Unconscious fear of intimacy linked to early parental loss

May 22, 1997

Unconscious fear of intimacy linked to early parental loss, U-M study shows, using subliminal perception.

ANN ARBOR—People who have suffered an emotional loss or trauma may be less happy than others but not know it, with an unconscious fear of intimate relationships and positive moods secretly sabotaging their chances for happiness in life.

That is one of the implications of a University of Michigan study to be presented May 25 at the annual meeting of the American Psychological Society in Washington, D.C. The study is part of a symposium exploring unconscious emotions and motivations, chaired by U-M psychologist Howard Shevrin.

Conducted by researcher Scott Bunce, the study uses subliminal perception to investigate the existence of unconscious emotions. When exposed to words like “loving” and “excited,” flashed at speeds outside of conscious awareness, people who have lost their parents early in life have greater tension in the muscle that contracts the eyebrows into a frown than subjects who have not experienced an early loss.

“Previous research has demonstrated that traumatized individuals, including people with early parental loss, can have ambivalent or less satisfactory intimate relationships in adult life,” notes Bunce, a researcher at the U-M Hospitals. “This research suggests that people who suffer early parental loss are often unaware of having ambivalent or aversive reactions to what they themselves consider to be positive, intimate feelings.”

Bunce’s investigation, one of a growing number of sophisticated, experimental studies of the unconscious mind, was inspired by the findings of a previous study he conducted with U-M colleagues Randy Larsen and Christopher Peterson. In that study, the researchers asked subjects to report on their current moods twice a day for 28 days. Those who had experienced a wide range of emotional traumas, from the death of a parent or sibling to a rape or a serious auto accident, reported having fewer friends, spending less time socializing, more time alone, and, although they did not report more negative emotions, they did report less positive and intimate emotions than those who had not experienced an emotional trauma.

But when asked at the end of the study to judge their characteristic level of positive and negative emotion during the study, they overestimated the amount of positive emotion they had experienced.

For the current study, Bunce replicated the earlier mood diary findings, comparing the reports of 40 subjects who had lost their parents with those of 17 control subjects who had not. He then went one step further, using subliminal perception to show that subjects who had suffered an early loss had negative reactions to positive emotional words presented outside conscious awareness.

Using a tachistoscope, a device that flashes words or images at different speeds, Bunce and co-investigators Ed Bernat, a graduate student, and Shevrin, showed 14 of the subjects, half of whom had suffered early parental loss, a list of words drawn from the daily mood diaries (such as “elated,” “sad,” “anxious” and “calm”). First the words were flashed at a speed below the threshold of awareness—1/1000th of a second, then at a speed that allowed them to see the words.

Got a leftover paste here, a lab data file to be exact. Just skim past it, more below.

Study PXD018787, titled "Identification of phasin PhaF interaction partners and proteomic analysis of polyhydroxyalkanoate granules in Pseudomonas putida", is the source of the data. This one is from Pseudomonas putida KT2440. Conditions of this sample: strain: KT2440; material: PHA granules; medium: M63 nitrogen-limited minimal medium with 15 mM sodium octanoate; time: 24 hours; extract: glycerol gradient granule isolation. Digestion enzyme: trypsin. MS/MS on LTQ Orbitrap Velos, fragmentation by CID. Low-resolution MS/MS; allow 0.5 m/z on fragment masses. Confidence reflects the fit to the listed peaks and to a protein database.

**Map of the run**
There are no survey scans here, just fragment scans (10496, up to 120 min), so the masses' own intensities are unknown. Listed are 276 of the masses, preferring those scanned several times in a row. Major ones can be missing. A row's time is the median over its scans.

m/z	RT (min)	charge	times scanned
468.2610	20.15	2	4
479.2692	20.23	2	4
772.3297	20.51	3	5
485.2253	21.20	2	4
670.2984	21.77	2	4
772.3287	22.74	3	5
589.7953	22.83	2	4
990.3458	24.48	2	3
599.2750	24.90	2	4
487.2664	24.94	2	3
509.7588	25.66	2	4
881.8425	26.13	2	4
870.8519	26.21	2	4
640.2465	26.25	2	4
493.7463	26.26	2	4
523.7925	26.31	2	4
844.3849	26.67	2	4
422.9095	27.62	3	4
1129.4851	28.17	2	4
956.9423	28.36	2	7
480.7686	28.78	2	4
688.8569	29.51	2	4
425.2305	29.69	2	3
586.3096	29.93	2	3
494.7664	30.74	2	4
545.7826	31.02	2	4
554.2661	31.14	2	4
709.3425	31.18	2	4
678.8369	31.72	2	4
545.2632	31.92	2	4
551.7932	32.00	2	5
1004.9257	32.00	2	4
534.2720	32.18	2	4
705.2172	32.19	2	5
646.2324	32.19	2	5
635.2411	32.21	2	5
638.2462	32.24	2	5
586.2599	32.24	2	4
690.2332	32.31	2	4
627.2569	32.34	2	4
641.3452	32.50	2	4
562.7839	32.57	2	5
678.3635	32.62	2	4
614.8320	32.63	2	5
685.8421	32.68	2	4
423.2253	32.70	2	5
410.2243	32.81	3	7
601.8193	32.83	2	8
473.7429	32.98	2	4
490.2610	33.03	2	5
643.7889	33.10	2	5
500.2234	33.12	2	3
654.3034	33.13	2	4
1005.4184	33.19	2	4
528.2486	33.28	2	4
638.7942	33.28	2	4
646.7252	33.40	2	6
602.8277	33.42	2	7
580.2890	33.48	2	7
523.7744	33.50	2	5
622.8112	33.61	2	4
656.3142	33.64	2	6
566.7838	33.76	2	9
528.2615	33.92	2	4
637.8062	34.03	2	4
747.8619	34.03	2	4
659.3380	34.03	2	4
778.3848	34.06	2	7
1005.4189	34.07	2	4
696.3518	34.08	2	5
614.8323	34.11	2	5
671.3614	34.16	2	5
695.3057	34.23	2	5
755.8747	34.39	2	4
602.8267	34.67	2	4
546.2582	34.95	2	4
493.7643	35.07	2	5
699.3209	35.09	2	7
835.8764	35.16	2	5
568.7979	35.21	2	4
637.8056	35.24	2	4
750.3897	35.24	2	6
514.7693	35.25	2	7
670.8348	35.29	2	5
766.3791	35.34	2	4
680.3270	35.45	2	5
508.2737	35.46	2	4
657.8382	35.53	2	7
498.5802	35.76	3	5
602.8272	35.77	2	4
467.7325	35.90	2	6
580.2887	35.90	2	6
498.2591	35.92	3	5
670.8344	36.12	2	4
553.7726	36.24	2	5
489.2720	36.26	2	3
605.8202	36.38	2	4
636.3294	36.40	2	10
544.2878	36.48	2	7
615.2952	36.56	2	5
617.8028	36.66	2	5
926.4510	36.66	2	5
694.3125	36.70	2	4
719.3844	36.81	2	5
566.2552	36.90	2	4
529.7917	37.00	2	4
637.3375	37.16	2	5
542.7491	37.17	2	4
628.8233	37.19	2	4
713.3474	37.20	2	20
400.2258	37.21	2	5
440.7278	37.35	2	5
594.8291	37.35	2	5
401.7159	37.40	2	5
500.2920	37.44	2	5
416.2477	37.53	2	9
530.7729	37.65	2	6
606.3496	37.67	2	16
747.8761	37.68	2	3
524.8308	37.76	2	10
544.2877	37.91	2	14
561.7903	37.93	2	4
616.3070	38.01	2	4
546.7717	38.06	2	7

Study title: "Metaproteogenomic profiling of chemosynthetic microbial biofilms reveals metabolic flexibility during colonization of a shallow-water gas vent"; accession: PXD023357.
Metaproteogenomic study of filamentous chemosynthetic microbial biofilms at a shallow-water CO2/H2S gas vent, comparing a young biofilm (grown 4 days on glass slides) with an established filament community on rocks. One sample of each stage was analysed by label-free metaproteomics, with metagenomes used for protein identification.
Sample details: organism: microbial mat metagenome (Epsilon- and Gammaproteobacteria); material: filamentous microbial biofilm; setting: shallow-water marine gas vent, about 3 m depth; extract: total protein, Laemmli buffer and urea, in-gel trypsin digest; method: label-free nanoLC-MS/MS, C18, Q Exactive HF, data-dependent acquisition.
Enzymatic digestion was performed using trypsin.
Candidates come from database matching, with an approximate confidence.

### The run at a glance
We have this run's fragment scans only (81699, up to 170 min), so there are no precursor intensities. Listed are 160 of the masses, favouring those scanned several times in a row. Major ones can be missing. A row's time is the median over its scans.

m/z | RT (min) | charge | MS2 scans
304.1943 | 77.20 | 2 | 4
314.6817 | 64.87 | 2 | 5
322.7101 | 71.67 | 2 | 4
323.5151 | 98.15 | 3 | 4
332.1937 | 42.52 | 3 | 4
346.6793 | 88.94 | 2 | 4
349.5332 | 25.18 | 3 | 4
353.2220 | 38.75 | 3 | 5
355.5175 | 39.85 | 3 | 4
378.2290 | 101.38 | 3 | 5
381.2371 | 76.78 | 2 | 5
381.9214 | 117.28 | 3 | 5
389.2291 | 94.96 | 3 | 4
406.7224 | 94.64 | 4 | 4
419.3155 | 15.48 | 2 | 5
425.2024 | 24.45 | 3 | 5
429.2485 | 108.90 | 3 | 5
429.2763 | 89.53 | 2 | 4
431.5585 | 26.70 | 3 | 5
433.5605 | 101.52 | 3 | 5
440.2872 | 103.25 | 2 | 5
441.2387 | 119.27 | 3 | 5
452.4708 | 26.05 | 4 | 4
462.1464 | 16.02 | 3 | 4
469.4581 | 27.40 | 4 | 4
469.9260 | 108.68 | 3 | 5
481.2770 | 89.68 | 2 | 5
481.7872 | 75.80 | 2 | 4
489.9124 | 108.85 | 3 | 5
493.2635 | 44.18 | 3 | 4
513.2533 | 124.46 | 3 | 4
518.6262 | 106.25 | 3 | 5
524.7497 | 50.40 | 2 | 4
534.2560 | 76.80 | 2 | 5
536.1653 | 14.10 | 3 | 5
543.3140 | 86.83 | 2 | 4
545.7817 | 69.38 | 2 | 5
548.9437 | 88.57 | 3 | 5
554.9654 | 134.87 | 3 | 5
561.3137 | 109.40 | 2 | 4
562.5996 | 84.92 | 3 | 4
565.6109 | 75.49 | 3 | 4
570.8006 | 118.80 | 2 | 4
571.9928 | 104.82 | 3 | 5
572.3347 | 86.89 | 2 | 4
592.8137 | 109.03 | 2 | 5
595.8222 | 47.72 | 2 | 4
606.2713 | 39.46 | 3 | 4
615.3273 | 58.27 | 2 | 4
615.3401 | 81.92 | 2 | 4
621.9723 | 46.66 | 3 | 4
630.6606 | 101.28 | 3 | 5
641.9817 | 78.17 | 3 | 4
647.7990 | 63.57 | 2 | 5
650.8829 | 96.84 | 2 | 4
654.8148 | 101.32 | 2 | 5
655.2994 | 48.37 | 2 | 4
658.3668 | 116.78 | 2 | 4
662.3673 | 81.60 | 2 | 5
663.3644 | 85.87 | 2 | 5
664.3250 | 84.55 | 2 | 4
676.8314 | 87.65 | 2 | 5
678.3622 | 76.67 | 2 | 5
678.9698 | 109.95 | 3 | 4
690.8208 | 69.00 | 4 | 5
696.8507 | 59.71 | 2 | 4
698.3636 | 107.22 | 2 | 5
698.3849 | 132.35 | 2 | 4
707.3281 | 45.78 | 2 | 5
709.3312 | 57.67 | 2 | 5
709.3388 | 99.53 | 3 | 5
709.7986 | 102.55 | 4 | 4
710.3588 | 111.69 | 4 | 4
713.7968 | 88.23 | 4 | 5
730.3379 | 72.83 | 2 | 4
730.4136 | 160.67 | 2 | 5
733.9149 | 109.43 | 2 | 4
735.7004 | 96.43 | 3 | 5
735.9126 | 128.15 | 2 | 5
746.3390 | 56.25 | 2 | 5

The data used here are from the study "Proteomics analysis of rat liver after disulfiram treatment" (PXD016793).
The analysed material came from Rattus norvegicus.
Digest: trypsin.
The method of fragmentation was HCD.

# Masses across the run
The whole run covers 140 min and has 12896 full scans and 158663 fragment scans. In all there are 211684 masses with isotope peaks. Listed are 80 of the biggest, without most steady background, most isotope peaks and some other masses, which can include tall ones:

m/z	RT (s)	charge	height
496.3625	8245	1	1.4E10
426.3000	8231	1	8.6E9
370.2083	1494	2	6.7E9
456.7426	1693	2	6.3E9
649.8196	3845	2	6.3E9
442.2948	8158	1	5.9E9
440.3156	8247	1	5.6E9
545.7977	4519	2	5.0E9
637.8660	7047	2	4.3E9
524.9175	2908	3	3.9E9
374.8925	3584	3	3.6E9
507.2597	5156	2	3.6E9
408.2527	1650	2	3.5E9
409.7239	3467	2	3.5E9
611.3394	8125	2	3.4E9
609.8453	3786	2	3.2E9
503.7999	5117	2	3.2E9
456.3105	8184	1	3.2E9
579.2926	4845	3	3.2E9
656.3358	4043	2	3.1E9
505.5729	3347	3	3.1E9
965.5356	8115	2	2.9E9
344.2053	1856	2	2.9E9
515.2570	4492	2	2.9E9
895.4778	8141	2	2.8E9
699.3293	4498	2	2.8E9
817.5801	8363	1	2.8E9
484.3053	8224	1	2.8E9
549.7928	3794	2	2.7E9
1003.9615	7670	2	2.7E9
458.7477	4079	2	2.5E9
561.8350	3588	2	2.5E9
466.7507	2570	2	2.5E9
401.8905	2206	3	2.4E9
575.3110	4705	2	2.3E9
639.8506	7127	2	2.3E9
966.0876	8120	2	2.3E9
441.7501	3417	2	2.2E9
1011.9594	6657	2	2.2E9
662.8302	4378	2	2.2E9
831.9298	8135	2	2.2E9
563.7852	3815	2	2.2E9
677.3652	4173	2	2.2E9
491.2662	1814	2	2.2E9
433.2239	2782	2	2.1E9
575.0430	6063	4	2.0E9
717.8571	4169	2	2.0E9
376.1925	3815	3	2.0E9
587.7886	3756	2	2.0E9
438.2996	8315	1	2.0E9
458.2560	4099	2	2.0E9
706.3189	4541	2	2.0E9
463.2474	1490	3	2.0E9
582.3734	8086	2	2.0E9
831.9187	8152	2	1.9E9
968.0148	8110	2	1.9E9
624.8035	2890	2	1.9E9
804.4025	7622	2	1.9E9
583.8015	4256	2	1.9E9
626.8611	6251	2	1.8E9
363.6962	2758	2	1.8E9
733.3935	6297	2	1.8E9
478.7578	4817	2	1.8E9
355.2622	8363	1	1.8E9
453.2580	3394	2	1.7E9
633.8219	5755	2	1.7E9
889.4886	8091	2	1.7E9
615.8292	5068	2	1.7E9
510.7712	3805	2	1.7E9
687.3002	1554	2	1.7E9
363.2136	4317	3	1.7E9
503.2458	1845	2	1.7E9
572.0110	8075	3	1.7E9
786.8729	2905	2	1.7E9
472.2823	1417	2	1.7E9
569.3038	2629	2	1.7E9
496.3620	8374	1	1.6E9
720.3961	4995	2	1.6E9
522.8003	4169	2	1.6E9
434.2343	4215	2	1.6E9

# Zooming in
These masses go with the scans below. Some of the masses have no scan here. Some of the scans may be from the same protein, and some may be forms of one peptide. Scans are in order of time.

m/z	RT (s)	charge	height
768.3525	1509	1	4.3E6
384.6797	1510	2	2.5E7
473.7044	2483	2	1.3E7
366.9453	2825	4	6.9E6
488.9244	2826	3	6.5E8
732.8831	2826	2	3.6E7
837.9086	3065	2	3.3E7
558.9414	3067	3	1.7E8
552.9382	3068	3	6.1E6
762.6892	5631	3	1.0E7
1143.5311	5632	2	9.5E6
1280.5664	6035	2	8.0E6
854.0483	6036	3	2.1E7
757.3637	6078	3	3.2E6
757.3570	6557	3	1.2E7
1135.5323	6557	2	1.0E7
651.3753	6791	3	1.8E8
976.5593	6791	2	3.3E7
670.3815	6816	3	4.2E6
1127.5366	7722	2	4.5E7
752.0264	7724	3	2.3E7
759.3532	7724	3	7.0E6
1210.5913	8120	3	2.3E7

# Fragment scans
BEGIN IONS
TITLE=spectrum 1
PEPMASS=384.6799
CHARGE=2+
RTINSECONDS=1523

While they looked through the tachistoscope, subjects wore electrodes to measure the brain?s response to the words, as well as the tension of the “frown” muscle, a reliable indicator of negative emotions.

When the words were presented in conscious awareness, the brain waves indicated that parental loss made no difference. All subjects responded more strongly to negative than to positive words. At subliminal levels, however, subjects with parental loss responded to the positive words with more frowning than they did to negative words, and with similar brain wave amplitudes. Subjects without a loss showed the same pattern as they had when the words were presented in conscious awareness, with stronger frown and brain wave responses to negative words.

According to Shevrin, who heads a research program on unconscious processes at the U-M Hunt Laboratory, the study by Bunce and others represent a veritable explosion of experimental studies of the unconscious. These include a study by U-M psychobiologist Kent Berridge showing that unconscious cravings determine the extent to which drug addicts will pursue their habit despite an absence of any emotional payoff in consciously experienced pleasure; and a study by U-M psychologist Michael Snodgrass providing experimental support for the psychoanalytic theory of defense.

“Psychology may once again be ready to incorporate a concept of the unconscious that has relevance to the deepest wellsprings of our emotions and motivations,” says Shevrin.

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